# How to estimate how many wavelengths wide a laser is?

• ZedCar
In summary, the person is seeking assistance in estimating the width of a laser beam used in two experiments. They have produced two graphs but are unsure if they can be used to estimate the width. They have also mentioned using a "pure" monochromatic source or a spectrum analyzer to measure the difference-frequency term in Δw. They have suggested looking into Agilent and Anritsu for more information or referencing a classic introductory text on the topic.
ZedCar

## Homework Statement

I've conducted two laser experiments. One with single slit, and one with a double slit.

I've produced two graphs which look something like these;

Would anyone know how to go about roughly estimating how many wavelengths wide the laser beam used is?

Possibly from the graphs? (or maybe from other data)

Thank you.

## The Attempt at a Solution

You can't use your graphs since the resolution is totally inadequate. You're looking for slight flattening of the peaks and troughs on the interferogram & you won't see that.

I think you need a "pure" monochromatic source to mix with your laser. If the laser spectrum is extremely small ( < 10 GHz or so) you could theoretically mix the two sources onto a photodiode which woud then output an electrical frequency spectrum you could measure: {sin(wt) + sin(w + Δw)t}2 gives a term 2sin(wt)*sin(w + Δw)t which of course produces the difference-frequency term in Δw.

For a broader laser spectrum I can ony think of a \$100,000 spectrum analyzer. These use precision diffraction gratings, Fourier transforms & whatnot. I don't know enough about how they work. Agilent and Anritsu make them, you might go to their Websites.

For a somewhat lower monetary expenditure you might get hold of the classic introductory text: https://www.amazon.com/dp/0805385665/?tag=pfamazon01-20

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## 1. How do you measure the width of a laser?

The width of a laser can be measured using a technique called interferometry. This involves splitting the laser beam into two paths and recombining them to create an interference pattern. The width of the laser can then be determined by measuring the distance between the peaks of the interference pattern.

## 2. Can the width of a laser be accurately estimated without specialized equipment?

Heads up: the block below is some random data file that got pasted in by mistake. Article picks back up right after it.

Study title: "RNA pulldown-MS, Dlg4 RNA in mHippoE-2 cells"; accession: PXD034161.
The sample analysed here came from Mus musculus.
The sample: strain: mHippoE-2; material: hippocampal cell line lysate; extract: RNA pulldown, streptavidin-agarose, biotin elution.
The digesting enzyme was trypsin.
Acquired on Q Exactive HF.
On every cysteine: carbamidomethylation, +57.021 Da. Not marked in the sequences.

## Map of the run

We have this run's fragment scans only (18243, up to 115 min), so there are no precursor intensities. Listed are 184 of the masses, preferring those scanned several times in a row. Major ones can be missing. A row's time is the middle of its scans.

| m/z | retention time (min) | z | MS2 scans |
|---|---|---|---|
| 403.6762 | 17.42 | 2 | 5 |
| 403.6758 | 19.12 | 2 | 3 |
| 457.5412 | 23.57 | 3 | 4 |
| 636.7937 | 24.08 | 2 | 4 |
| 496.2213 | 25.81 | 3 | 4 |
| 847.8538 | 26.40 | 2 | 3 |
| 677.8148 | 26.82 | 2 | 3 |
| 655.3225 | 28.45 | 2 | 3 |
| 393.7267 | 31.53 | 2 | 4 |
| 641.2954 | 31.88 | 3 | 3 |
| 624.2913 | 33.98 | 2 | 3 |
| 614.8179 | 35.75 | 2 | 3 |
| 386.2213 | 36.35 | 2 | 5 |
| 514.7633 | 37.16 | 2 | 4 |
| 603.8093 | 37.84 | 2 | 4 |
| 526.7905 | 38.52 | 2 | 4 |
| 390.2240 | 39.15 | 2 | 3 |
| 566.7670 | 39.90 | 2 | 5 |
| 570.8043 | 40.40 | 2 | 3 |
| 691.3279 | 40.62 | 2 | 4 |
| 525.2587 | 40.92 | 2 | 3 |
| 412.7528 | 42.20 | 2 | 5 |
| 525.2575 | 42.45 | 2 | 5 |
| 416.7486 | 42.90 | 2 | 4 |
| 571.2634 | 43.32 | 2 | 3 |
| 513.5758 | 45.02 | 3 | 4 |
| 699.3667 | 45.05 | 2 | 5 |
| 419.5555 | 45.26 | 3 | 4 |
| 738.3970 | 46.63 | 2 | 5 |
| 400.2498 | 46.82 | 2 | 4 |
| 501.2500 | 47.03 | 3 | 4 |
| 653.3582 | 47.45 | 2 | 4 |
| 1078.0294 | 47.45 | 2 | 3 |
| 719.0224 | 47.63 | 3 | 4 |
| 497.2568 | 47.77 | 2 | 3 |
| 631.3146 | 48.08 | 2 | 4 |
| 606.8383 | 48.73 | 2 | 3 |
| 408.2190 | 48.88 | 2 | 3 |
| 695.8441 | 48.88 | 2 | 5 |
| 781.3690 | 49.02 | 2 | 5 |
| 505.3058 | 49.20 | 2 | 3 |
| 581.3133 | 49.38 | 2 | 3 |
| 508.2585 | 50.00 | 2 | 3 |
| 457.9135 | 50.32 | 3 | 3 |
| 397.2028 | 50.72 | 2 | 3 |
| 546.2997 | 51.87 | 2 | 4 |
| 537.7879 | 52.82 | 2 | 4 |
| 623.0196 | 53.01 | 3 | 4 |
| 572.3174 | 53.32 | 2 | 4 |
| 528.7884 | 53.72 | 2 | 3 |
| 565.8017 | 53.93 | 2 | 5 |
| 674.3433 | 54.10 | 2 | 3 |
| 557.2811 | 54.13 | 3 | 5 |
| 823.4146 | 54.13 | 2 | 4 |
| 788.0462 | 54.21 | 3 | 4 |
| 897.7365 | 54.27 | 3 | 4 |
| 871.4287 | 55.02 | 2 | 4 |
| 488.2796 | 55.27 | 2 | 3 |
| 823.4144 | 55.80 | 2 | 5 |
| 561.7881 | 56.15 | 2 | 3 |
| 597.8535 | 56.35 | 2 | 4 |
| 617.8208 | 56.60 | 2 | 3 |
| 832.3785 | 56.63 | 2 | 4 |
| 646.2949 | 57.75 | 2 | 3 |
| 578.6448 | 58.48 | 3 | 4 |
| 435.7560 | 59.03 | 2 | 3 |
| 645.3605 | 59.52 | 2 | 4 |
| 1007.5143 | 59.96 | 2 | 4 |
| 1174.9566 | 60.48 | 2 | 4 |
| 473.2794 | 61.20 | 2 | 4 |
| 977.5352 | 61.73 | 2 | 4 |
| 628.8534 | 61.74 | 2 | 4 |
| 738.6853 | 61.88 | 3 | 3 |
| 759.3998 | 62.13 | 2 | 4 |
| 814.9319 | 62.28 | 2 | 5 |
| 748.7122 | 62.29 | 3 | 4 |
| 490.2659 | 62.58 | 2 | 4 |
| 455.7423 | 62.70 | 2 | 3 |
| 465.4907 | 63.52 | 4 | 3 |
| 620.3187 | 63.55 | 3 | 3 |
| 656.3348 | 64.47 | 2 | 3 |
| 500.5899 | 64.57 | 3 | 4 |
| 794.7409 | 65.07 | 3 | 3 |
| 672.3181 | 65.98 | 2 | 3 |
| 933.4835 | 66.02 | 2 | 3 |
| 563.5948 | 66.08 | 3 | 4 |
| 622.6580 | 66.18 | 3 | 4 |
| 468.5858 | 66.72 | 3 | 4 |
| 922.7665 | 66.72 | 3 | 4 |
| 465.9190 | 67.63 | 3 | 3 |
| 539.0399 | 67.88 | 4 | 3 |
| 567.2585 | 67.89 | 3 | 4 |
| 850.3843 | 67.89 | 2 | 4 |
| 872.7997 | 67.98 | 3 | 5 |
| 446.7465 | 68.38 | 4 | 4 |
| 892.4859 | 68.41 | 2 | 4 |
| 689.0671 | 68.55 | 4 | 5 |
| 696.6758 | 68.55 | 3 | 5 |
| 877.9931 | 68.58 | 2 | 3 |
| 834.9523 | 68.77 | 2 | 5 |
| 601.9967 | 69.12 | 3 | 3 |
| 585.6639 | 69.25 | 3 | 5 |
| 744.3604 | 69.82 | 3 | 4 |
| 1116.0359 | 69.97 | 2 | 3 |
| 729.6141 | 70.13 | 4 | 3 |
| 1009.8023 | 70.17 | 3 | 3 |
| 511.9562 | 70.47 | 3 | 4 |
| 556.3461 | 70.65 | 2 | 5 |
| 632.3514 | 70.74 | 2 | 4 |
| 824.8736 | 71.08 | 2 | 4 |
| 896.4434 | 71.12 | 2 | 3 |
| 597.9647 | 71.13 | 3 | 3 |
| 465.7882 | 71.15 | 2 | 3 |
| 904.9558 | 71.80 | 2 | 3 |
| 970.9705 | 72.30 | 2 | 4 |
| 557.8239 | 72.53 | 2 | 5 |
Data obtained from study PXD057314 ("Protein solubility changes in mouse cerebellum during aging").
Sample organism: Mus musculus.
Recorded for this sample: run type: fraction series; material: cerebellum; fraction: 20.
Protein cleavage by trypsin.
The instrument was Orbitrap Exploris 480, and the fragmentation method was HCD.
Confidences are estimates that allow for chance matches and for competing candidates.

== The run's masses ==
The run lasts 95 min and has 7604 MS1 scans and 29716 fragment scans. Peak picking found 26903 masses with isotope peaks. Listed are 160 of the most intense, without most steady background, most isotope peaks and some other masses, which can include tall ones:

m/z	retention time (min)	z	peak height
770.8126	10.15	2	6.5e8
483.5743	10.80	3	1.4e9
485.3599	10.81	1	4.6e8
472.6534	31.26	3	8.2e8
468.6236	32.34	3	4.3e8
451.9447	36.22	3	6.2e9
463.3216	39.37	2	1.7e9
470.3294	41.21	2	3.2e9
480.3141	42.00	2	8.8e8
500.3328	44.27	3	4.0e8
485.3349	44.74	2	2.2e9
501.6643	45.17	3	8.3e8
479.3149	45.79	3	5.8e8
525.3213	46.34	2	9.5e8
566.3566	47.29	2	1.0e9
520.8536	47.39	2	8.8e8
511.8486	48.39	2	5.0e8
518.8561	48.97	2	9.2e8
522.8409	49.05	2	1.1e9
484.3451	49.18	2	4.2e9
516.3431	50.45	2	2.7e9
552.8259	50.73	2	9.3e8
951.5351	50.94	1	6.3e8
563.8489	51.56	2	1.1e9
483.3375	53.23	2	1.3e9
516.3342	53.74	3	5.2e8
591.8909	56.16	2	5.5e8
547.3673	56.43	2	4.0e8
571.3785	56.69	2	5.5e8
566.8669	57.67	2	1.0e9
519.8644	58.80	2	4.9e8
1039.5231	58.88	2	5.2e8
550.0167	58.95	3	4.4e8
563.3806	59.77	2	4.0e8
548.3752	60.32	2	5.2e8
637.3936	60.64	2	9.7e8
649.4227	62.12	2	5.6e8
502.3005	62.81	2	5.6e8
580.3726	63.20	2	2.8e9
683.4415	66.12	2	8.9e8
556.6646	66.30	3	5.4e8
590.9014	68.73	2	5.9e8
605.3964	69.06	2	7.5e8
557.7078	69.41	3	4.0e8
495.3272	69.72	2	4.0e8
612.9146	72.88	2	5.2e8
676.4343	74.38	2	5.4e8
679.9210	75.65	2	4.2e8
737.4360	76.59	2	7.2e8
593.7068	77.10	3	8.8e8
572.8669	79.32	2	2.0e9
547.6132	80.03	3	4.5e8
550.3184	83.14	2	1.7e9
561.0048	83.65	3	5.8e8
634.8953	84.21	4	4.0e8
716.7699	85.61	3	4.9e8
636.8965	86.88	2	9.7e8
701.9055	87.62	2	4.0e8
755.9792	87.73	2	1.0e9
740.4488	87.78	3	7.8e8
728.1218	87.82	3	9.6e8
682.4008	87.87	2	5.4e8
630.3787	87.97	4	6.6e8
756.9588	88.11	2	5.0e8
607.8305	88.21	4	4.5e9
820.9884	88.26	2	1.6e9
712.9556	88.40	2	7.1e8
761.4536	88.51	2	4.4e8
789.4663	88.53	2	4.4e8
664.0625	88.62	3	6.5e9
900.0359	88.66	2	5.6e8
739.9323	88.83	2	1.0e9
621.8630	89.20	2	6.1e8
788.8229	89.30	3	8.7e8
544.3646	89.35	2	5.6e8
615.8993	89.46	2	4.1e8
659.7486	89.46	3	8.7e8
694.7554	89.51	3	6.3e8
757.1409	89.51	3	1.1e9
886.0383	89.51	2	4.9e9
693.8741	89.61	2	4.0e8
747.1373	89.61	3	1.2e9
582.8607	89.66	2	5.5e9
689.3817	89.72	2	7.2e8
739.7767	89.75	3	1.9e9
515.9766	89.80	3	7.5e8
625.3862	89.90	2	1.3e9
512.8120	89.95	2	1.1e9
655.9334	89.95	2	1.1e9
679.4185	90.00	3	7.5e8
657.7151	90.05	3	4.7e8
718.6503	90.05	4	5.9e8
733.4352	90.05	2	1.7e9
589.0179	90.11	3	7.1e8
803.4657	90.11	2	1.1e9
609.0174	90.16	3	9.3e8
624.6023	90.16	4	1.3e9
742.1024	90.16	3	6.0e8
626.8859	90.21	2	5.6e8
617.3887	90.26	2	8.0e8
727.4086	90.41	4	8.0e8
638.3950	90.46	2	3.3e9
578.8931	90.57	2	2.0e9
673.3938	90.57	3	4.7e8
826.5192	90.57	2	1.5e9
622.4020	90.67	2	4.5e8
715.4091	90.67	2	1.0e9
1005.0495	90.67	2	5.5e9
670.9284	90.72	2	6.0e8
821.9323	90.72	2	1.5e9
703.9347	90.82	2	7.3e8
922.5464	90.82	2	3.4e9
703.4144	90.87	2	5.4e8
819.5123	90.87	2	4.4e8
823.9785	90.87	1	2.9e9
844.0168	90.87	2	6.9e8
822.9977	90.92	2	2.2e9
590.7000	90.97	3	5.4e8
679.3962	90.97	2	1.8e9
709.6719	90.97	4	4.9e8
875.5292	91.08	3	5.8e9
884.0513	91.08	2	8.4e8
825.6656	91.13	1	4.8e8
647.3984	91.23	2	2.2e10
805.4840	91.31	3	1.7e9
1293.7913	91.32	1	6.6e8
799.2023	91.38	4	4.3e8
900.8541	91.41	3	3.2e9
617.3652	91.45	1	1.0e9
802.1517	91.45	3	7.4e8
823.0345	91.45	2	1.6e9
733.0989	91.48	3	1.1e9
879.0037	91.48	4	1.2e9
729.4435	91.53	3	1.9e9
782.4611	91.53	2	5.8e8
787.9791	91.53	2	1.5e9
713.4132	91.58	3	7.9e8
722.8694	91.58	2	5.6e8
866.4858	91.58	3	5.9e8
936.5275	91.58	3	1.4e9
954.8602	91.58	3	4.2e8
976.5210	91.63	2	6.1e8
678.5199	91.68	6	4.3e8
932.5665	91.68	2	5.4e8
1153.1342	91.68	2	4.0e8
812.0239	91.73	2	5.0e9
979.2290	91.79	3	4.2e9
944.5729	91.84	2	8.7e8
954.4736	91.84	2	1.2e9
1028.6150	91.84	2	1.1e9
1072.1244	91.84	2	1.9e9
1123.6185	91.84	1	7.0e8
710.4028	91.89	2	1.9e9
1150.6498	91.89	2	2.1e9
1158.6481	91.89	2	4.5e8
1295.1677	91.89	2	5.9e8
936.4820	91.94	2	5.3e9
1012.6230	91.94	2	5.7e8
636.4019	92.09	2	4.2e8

It is difficult to accurately estimate the width of a laser without specialized equipment such as an interferometer or a laser beam profiler. These tools are specifically designed for measuring the properties of laser beams and provide more precise measurements than other methods.

## 3. What factors can affect the width of a laser?

The width of a laser can be affected by several factors, including the type of laser used, the power and intensity of the laser, the quality of the optics used to produce the laser beam, and environmental conditions such as temperature and humidity. These factors can all impact the coherence and focus of the laser beam, which in turn affects its width.

## 4. Is there a standard unit of measurement for the width of a laser?

The most common unit of measurement for the width of a laser is the wavelength, typically measured in nanometers (nm). This is because the width of a laser is closely related to its wavelength. However, other units such as millimeters or microns may also be used depending on the specific application.

## 5. Are there any mathematical formulas or calculations for estimating the width of a laser?

Yes, there are several mathematical formulas and calculations that can be used to estimate the width of a laser. These may include the diffraction-limited beam width formula, the Gaussian beam width formula, or the Rayleigh range formula. However, these calculations may only provide an approximation and may not be as accurate as using specialized equipment for measurement.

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